Top Five Gifts Without Tax

by Lucia Hagy, CPA - Senior Staff Accountant

To Our Clients and Friends

As the nights get a little cooler and the leaves start showing their brilliant colors we approach the season of giving. It may be time to consider making lifetime gifts to loved ones. Let's look at ways to make gifts that comply with the numerous gift tax rules and yet allow the recipient to get the maximum benefit of your generosity.

What are gift taxes? The gift tax is a tax on the transfer of property by one individual to another while receiving nothing, or less than full value, in return. The donor is responsible for paying the gift tax.

How can I avoid the gift tax? You can avoid the gift tax by staying within the annual exclusion limit or by making a type of gift that qualifies as a non-taxable gift.

Annual exclusions available

For the tax year 2012, the annual exclusion amount is $13,000 and this amount is expected to remain the same for 2013. An individual may make a $13,000 gift to each donee. In other words, you can give each of your loved ones a gift of up to $13,000 per calendar year without paying gift taxes. If you are married, you and your spouse are each entitled to the annual exclusion amounts. For example, a married couple with three children may make the following gifts:

  • Husband :  child 1=$13,000, child 2=$13,000, child 3=$13,000
  • Wife :         child 1=$13,000, child 2=$13,000, child 3=$13,000

In this example the total annual non-taxable gifts the couple will make equals $78,000.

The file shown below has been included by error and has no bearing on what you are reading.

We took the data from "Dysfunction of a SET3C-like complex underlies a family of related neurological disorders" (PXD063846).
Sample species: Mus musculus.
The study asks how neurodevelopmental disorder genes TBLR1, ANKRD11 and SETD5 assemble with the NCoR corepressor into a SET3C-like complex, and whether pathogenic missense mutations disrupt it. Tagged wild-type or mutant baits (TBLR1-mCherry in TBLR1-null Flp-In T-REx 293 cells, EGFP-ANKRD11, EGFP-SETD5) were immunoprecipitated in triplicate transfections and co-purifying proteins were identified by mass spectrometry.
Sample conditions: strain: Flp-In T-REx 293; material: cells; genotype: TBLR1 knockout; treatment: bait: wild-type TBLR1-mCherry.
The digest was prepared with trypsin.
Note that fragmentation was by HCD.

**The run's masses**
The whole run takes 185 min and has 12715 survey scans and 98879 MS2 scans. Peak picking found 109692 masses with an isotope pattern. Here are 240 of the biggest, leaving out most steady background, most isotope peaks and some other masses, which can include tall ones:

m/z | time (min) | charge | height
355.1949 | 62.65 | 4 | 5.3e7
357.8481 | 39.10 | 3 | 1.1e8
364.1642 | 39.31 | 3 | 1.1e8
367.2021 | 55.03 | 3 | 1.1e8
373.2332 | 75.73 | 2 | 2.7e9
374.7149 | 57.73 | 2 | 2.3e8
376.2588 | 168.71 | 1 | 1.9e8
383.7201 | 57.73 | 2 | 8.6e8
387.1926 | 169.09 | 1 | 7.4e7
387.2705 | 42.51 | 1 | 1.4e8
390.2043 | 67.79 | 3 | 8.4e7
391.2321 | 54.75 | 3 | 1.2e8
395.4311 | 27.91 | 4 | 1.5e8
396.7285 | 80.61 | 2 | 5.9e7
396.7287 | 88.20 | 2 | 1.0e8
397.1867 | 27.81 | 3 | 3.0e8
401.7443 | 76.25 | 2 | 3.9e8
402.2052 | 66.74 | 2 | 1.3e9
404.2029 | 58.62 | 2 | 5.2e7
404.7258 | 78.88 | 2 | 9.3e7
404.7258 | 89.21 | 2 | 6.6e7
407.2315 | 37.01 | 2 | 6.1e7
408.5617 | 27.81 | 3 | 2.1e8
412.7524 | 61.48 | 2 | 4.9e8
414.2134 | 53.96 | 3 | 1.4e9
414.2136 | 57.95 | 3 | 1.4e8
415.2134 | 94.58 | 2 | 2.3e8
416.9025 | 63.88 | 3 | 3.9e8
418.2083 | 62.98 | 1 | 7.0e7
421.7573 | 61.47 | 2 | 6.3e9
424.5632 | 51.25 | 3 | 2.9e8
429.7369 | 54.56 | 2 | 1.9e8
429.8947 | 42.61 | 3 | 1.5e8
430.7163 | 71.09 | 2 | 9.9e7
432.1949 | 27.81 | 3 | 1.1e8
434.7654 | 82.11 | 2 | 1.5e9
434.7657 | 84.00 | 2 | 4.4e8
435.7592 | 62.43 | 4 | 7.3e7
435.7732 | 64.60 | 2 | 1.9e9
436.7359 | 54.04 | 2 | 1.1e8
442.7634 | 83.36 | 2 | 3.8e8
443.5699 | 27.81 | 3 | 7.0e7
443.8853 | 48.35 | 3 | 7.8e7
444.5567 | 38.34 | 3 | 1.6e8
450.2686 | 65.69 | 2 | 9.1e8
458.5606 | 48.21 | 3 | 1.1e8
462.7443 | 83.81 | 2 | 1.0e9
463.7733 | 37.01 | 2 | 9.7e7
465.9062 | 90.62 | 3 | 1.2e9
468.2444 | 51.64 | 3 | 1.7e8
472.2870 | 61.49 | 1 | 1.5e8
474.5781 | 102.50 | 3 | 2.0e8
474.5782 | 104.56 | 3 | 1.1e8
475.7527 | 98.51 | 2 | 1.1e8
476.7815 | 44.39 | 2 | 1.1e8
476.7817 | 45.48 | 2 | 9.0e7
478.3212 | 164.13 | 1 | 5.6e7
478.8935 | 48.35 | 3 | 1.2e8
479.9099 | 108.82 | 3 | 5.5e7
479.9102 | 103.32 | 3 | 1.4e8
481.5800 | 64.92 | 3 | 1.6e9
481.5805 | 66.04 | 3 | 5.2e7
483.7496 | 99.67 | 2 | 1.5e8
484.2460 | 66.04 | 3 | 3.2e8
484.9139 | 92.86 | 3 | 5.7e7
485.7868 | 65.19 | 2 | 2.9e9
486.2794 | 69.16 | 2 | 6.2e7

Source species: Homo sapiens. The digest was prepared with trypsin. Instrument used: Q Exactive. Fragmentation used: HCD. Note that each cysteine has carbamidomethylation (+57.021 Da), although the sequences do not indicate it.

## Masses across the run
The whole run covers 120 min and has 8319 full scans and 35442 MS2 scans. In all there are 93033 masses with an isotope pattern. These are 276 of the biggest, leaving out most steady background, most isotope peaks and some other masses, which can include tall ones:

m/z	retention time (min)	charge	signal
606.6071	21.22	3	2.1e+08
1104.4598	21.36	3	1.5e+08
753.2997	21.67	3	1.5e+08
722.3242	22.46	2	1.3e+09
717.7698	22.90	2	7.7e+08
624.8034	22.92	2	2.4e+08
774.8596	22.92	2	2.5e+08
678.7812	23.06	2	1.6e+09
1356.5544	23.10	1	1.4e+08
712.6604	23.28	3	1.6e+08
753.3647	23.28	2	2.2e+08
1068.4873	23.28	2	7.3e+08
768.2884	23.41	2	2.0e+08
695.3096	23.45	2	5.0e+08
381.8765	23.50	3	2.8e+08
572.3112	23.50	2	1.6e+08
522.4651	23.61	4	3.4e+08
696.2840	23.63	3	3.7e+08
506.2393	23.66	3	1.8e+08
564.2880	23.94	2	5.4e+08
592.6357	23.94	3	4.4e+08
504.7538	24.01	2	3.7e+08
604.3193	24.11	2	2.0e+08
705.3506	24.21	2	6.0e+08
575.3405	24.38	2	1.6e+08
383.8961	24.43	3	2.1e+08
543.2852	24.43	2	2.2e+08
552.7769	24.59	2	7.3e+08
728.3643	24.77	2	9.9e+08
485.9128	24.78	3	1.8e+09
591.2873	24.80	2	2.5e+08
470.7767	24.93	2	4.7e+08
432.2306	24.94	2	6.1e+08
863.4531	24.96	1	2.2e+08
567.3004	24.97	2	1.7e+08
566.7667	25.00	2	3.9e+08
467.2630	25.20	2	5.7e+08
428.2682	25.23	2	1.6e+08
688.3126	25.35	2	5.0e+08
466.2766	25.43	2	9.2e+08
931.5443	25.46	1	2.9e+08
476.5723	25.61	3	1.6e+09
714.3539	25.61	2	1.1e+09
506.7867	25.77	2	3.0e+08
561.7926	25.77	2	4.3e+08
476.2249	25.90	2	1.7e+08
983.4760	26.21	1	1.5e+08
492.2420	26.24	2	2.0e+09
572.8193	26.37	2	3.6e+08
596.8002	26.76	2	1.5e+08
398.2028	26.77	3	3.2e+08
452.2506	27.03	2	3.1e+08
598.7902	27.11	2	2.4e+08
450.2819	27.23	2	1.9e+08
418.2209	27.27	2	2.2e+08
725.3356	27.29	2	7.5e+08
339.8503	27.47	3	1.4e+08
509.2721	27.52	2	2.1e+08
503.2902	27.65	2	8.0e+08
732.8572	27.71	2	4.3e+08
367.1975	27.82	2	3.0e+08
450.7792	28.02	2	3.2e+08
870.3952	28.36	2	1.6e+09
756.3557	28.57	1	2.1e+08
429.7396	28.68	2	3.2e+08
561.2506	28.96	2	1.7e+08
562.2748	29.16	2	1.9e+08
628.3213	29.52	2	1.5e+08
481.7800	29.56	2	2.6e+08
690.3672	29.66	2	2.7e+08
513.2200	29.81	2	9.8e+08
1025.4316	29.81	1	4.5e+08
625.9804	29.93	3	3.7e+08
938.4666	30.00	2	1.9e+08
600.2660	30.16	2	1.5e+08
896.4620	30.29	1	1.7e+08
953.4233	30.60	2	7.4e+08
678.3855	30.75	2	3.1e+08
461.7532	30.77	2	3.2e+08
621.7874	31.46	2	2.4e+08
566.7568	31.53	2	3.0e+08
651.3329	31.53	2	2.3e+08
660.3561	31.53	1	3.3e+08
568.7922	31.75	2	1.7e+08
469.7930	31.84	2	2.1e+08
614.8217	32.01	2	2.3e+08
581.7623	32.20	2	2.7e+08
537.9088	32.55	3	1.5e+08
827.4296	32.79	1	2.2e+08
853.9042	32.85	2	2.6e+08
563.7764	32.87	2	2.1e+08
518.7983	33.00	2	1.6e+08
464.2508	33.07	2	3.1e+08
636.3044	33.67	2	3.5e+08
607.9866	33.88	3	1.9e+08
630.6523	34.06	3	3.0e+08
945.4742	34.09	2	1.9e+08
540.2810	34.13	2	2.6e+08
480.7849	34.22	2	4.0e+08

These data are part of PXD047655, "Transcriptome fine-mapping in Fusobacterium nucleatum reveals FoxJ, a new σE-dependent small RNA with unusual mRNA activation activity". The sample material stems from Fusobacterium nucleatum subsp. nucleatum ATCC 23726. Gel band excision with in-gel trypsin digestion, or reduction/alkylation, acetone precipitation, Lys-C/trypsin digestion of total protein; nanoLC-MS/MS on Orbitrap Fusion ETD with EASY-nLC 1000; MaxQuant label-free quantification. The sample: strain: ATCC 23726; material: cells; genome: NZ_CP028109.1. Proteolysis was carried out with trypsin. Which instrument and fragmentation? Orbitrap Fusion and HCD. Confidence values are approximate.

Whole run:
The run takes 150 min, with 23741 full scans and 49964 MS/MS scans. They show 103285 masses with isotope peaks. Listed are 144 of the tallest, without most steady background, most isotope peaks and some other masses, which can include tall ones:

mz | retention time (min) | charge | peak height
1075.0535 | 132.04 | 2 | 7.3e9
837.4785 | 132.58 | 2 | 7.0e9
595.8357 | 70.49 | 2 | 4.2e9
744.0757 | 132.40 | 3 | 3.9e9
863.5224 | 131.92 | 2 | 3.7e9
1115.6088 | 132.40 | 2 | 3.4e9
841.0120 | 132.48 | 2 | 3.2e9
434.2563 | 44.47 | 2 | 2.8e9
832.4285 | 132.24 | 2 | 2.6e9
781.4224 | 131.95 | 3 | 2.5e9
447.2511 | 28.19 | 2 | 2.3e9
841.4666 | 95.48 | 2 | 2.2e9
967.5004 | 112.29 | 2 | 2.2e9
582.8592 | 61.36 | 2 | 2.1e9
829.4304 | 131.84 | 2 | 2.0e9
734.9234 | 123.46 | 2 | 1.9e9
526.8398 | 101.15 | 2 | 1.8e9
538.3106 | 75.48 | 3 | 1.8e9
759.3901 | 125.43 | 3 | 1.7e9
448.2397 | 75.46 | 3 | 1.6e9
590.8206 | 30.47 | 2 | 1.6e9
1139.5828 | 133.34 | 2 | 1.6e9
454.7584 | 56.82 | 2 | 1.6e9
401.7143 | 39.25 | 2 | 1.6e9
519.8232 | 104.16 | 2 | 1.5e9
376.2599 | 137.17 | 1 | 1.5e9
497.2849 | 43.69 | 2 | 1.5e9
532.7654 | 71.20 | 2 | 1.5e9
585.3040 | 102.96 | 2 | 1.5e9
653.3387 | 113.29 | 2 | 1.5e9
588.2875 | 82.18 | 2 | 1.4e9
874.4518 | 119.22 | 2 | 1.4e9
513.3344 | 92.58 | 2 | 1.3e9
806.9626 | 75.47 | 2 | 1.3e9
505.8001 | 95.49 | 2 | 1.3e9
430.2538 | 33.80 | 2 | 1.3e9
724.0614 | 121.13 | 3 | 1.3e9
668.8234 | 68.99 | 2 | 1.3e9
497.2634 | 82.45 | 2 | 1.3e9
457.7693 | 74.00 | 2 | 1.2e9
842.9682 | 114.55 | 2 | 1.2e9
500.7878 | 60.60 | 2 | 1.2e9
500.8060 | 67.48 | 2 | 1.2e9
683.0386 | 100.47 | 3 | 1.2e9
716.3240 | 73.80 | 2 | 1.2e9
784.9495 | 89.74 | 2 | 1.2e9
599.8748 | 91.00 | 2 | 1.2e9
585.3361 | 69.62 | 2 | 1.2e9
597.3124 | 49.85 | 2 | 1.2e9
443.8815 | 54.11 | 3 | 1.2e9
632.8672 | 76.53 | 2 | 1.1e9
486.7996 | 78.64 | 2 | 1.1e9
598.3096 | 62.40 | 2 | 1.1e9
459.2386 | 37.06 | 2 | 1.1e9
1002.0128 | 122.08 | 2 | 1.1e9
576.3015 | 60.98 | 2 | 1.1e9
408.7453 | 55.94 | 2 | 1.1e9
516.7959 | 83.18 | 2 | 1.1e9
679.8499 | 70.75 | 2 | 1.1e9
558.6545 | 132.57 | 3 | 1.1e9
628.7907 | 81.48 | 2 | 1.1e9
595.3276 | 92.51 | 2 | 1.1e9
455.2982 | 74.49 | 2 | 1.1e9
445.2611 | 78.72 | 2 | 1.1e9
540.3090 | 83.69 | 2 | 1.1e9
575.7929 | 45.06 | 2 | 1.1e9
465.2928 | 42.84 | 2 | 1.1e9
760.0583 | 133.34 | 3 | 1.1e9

Gifts that qualify as non-taxable

The following gifts are not taxable gifts and can be made in addition to the annual exclusion amount gifted:

Education Exclusion. Payments made for tuition that are directly payable to the educational institution and are not payable to the individual receiving the education or to their parents qualify as a non-taxable gift. The payments must be for tuition only. Books, supplies, room and board, or other similar expenses do not qualify for the exclusion. Direct payments to educational institutions are not limited and can be made in addition to the $13,000 annual exclusion amount.

Medical Exclusion. Like tuition, medical payments that are directly payable to the medical care provider and not to the individual qualify as a non-taxable gift. The medical care must meet the requirements for the definition of medical care for income tax deduction purposes. Medical care also includes amounts paid for medical insurance on behalf of an individual. Your medical exclusion does not apply to amounts paid for medical care that are reimbursed by the donee's insurance. Direct payments to medical care providers are not limited and can be made in addition to the $13,000 annual exclusion amount.

Gifts to your spouse. Gifts to your spouse are not considered as taxable gifts.

Gifts to a political organization for its use are not considered as taxable gifts.

Other considerations:

For your gift to qualify for the annual $13,000 exclusion, the gift must be a gift of present interest in the property. In other words, the donee must have full rights to the use of the property at the time the gift is made. A gift of future interests, regardless of the amount, is subject to gift tax.

This article only touches on the basics of the gift tax rules and non-taxable gifts. The laws on Estate and Gift taxes are some of the most complicated areas of taxation. Please come see us with any of your Estate planning questions or concerns. Having a plan will put your mind at ease and allow you to fully enjoy the season of giving and those brilliant fall colors.

Very truly yours,

Lucia Hagy, CPA, Senior Staff Accountant